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The Delhi High Court has invalidated a 2019 Memorandum Order (M.O.) that de-recognized the Central PWD Engineers Association, emphasizing that government servants are entitled to fundamental rights protection. The court found that the decision lacked the approval of the Competent Authority, as required by the CCS (RSA) Rules, 1993, and was only made at the level of DG, CPWD.
Highlighting the importance of safeguarding government servants' rights guaranteed by the Constitution, the bench of Justice Kameswar Rao and Justice Anoop Kumar Mendirata stated that although public servants may face restrictions on their freedoms under Article 19, they cannot be excluded from constitutional protection. The right to form associations or unions, as per Article 19(1)(c), is a fundamental right, regardless of whether the government recognizes such associations.
The CCS (RSA) Rules, 1993 aim to grant recognition to Service Associations, promoting legitimate union activities and facilitating negotiations between the government and employees for a harmonious relationship, the court noted.
The case originated from a writ petition filed by the Central PWD Engineers Association challenging an order by the Central Administrative Tribunal in 2019. The order denied the continuation of recognition to the petitioner Association due to the alleged non-submission of required documents as per Rule 6(e) of the Central Civil Services (Recognition of Service Associations) Rules, 1993.
The petitioner's counsel argued that only the "Government" (referring to the Central Government) could make orders for granting, continuing, or withdrawing recognition, according to Rule 2(a) of the CCS (RSA) Rules, 1993. The counsel further contended that the decision for "non-continuation of recognition" could not have been made by the DG, CPWD, as the Competent Authority remains the Central Government.
Upon considering the petitioner's argument, the court observed that the Office Memorandum (OM) in question was issued with the approval of the DG, CPWD, and not the Central Government. Therefore, the court set aside the OM, stating that it should have obtained the approval of the Competent Authority.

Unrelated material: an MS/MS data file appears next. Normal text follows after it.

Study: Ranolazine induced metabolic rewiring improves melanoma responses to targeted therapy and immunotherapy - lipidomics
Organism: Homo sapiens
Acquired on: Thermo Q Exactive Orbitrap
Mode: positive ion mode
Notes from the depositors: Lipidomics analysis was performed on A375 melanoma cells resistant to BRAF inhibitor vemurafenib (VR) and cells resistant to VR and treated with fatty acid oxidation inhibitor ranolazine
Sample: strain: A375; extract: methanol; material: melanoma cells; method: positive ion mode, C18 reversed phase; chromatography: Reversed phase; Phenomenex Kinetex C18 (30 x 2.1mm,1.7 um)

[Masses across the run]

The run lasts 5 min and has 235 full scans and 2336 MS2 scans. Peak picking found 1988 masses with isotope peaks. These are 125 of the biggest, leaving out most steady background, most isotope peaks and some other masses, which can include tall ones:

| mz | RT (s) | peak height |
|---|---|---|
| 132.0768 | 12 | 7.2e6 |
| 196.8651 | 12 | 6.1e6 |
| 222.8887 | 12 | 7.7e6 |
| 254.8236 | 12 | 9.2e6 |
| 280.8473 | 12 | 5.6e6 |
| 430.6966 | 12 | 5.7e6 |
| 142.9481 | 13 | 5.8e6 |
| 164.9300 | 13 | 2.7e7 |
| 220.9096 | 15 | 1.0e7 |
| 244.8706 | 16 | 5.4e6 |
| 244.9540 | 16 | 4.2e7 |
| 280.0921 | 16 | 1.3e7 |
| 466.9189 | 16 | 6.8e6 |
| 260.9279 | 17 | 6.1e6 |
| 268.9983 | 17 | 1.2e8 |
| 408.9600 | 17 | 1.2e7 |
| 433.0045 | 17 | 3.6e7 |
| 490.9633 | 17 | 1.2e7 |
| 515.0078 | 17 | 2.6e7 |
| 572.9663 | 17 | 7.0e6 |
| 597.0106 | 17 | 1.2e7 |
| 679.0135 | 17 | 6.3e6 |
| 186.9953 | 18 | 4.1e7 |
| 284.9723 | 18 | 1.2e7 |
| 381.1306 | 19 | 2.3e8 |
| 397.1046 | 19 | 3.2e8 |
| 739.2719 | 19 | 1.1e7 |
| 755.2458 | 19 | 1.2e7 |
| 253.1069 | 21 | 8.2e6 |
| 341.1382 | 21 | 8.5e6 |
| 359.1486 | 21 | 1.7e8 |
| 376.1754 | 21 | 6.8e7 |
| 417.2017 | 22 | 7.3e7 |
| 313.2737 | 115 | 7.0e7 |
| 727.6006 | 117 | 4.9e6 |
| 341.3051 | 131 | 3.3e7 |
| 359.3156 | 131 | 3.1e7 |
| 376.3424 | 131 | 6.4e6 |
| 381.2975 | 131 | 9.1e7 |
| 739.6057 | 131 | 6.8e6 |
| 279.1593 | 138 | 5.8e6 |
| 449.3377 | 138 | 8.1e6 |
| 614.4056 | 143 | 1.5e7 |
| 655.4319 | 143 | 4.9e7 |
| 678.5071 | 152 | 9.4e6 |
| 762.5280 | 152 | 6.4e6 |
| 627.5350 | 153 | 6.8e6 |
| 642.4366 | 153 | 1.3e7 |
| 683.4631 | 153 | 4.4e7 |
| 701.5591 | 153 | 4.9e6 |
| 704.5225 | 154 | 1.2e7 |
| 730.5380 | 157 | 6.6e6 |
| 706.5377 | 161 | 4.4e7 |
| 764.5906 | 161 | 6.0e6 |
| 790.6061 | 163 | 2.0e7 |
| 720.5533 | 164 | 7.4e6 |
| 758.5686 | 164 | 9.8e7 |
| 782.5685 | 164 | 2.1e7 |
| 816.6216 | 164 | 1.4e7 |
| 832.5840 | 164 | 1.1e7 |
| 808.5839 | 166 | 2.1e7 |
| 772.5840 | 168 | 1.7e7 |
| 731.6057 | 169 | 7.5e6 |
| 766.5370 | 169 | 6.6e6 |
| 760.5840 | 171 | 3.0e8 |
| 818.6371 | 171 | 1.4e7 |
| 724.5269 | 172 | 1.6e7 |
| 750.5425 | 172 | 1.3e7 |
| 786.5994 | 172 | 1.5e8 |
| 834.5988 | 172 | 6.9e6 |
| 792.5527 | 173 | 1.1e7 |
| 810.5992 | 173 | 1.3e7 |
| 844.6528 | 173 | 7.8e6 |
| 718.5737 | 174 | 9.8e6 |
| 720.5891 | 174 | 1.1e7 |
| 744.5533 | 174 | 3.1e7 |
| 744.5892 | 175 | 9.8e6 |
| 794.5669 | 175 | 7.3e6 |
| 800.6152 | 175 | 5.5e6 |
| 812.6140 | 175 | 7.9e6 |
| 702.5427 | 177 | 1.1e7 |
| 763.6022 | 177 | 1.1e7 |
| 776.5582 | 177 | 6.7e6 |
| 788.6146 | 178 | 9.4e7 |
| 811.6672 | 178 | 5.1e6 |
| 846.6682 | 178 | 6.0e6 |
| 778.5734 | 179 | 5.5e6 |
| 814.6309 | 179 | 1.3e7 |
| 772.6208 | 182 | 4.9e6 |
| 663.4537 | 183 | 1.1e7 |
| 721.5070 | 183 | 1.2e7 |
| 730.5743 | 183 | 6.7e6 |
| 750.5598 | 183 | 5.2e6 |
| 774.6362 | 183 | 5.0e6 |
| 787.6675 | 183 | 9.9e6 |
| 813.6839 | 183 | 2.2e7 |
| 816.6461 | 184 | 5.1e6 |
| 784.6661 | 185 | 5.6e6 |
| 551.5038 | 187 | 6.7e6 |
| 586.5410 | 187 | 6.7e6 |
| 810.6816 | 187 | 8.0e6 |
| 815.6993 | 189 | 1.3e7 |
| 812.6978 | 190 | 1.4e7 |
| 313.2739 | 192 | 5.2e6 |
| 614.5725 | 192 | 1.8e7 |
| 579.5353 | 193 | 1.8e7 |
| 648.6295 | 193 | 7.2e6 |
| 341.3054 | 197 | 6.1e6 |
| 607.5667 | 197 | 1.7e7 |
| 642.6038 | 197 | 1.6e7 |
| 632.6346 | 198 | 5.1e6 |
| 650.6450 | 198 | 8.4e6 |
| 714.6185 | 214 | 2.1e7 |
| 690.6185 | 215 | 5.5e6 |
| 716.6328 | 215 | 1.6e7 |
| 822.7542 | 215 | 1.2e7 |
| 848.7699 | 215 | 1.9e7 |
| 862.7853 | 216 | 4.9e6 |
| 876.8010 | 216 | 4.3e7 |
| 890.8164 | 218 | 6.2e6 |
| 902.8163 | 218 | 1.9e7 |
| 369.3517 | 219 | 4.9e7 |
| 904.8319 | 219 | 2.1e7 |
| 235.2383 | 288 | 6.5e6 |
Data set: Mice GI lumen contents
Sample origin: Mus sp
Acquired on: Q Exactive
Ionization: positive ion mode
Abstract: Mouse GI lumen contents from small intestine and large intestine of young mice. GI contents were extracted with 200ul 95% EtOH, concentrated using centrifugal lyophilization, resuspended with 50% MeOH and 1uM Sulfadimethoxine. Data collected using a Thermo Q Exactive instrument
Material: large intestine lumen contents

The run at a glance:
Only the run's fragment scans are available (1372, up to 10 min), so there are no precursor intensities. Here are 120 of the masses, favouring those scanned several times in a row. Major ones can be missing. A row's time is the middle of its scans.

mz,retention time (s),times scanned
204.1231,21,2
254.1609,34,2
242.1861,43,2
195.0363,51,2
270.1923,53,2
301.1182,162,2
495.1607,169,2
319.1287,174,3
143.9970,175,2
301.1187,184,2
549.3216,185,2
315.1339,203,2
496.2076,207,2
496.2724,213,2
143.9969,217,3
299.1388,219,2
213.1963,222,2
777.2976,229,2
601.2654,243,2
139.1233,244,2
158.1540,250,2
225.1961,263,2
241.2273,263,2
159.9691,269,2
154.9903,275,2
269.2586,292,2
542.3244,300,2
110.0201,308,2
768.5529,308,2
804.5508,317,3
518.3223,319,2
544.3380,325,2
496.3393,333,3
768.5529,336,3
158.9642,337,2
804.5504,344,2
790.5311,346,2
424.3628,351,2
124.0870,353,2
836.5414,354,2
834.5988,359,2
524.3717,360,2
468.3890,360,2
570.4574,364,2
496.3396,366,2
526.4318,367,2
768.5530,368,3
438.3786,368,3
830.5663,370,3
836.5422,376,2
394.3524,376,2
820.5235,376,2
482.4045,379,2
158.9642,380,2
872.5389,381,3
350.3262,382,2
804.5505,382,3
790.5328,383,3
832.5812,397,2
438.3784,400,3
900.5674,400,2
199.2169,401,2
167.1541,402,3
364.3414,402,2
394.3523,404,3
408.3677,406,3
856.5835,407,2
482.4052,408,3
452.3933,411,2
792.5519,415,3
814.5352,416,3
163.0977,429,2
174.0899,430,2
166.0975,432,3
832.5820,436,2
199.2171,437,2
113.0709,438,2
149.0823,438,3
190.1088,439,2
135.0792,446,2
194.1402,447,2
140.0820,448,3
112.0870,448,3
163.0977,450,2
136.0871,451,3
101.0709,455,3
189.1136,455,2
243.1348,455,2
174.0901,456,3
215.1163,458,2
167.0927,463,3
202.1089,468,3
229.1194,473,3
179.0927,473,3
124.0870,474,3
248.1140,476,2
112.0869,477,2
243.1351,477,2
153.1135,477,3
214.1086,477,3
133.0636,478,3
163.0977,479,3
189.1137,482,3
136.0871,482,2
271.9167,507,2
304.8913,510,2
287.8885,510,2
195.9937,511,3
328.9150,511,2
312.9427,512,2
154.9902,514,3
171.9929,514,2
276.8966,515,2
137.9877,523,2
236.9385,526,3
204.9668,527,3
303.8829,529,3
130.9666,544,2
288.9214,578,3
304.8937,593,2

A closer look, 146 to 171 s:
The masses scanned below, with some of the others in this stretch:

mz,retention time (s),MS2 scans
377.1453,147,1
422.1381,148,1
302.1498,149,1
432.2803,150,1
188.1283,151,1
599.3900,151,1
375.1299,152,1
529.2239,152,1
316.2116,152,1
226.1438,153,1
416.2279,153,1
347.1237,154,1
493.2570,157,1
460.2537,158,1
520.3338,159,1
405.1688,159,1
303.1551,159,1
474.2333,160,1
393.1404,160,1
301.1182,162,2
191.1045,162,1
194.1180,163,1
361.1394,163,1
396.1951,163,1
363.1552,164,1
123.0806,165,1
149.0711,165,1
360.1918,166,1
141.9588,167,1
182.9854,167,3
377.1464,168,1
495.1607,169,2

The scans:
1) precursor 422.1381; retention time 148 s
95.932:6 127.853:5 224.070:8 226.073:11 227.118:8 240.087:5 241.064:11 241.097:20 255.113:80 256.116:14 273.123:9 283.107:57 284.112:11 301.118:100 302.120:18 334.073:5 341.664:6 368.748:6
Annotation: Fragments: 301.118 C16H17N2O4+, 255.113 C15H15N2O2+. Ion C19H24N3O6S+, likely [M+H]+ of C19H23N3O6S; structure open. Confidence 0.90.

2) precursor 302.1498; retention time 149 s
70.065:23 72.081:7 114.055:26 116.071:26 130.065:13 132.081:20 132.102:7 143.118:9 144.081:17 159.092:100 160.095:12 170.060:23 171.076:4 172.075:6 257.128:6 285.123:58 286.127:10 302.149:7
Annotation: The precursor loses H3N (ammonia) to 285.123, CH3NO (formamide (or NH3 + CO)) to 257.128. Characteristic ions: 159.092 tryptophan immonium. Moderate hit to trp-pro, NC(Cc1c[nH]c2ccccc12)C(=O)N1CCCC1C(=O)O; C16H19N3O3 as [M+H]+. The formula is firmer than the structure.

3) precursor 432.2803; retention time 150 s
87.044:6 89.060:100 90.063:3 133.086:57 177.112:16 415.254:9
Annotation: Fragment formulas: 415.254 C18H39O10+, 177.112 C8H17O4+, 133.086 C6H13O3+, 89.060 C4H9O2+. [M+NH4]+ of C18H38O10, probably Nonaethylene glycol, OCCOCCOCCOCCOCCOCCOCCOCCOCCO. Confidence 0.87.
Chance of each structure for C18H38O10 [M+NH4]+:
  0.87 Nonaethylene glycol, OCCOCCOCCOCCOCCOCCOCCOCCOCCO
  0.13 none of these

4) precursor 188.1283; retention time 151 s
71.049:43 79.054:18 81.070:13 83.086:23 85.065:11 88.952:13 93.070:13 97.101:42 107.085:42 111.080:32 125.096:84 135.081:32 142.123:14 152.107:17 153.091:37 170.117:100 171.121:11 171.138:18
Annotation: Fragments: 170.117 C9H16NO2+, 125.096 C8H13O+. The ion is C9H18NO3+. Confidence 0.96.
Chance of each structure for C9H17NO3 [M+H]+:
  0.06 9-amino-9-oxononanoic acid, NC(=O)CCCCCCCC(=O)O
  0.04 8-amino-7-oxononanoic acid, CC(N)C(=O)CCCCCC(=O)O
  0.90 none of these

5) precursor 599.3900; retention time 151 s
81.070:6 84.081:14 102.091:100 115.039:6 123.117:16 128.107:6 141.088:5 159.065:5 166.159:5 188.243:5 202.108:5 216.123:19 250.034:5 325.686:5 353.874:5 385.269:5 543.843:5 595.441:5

Addressing the petitioner's claim of intentional delay in the continuation of recognition, the court stressed that the rights and privileges of the petitioner Association and its office bearers should not be left unresolved. The court noted the steps taken by the petitioner Association for the continuation of recognition, albeit with a delay of approximately one year and eight months.
While the petitioner Association was eventually granted recognition in 2021 for a five-year period, the court highlighted the need for reconsideration by the Competent Authority regarding the period from 2009 to 2021, in light of setting aside the 2019 OM. The court directed the Competent Authority to make an appropriate decision in accordance with the law.
In conclusion, the court overturned the findings of the Tribunal, which had declined to quash the office memorandum dated January 09, 2019, concerning the petitioner Association. The court remanded the issue of the continuation of recognition for the period 2009-2021 to the Competent Authority for reconsideration in accordance with the law.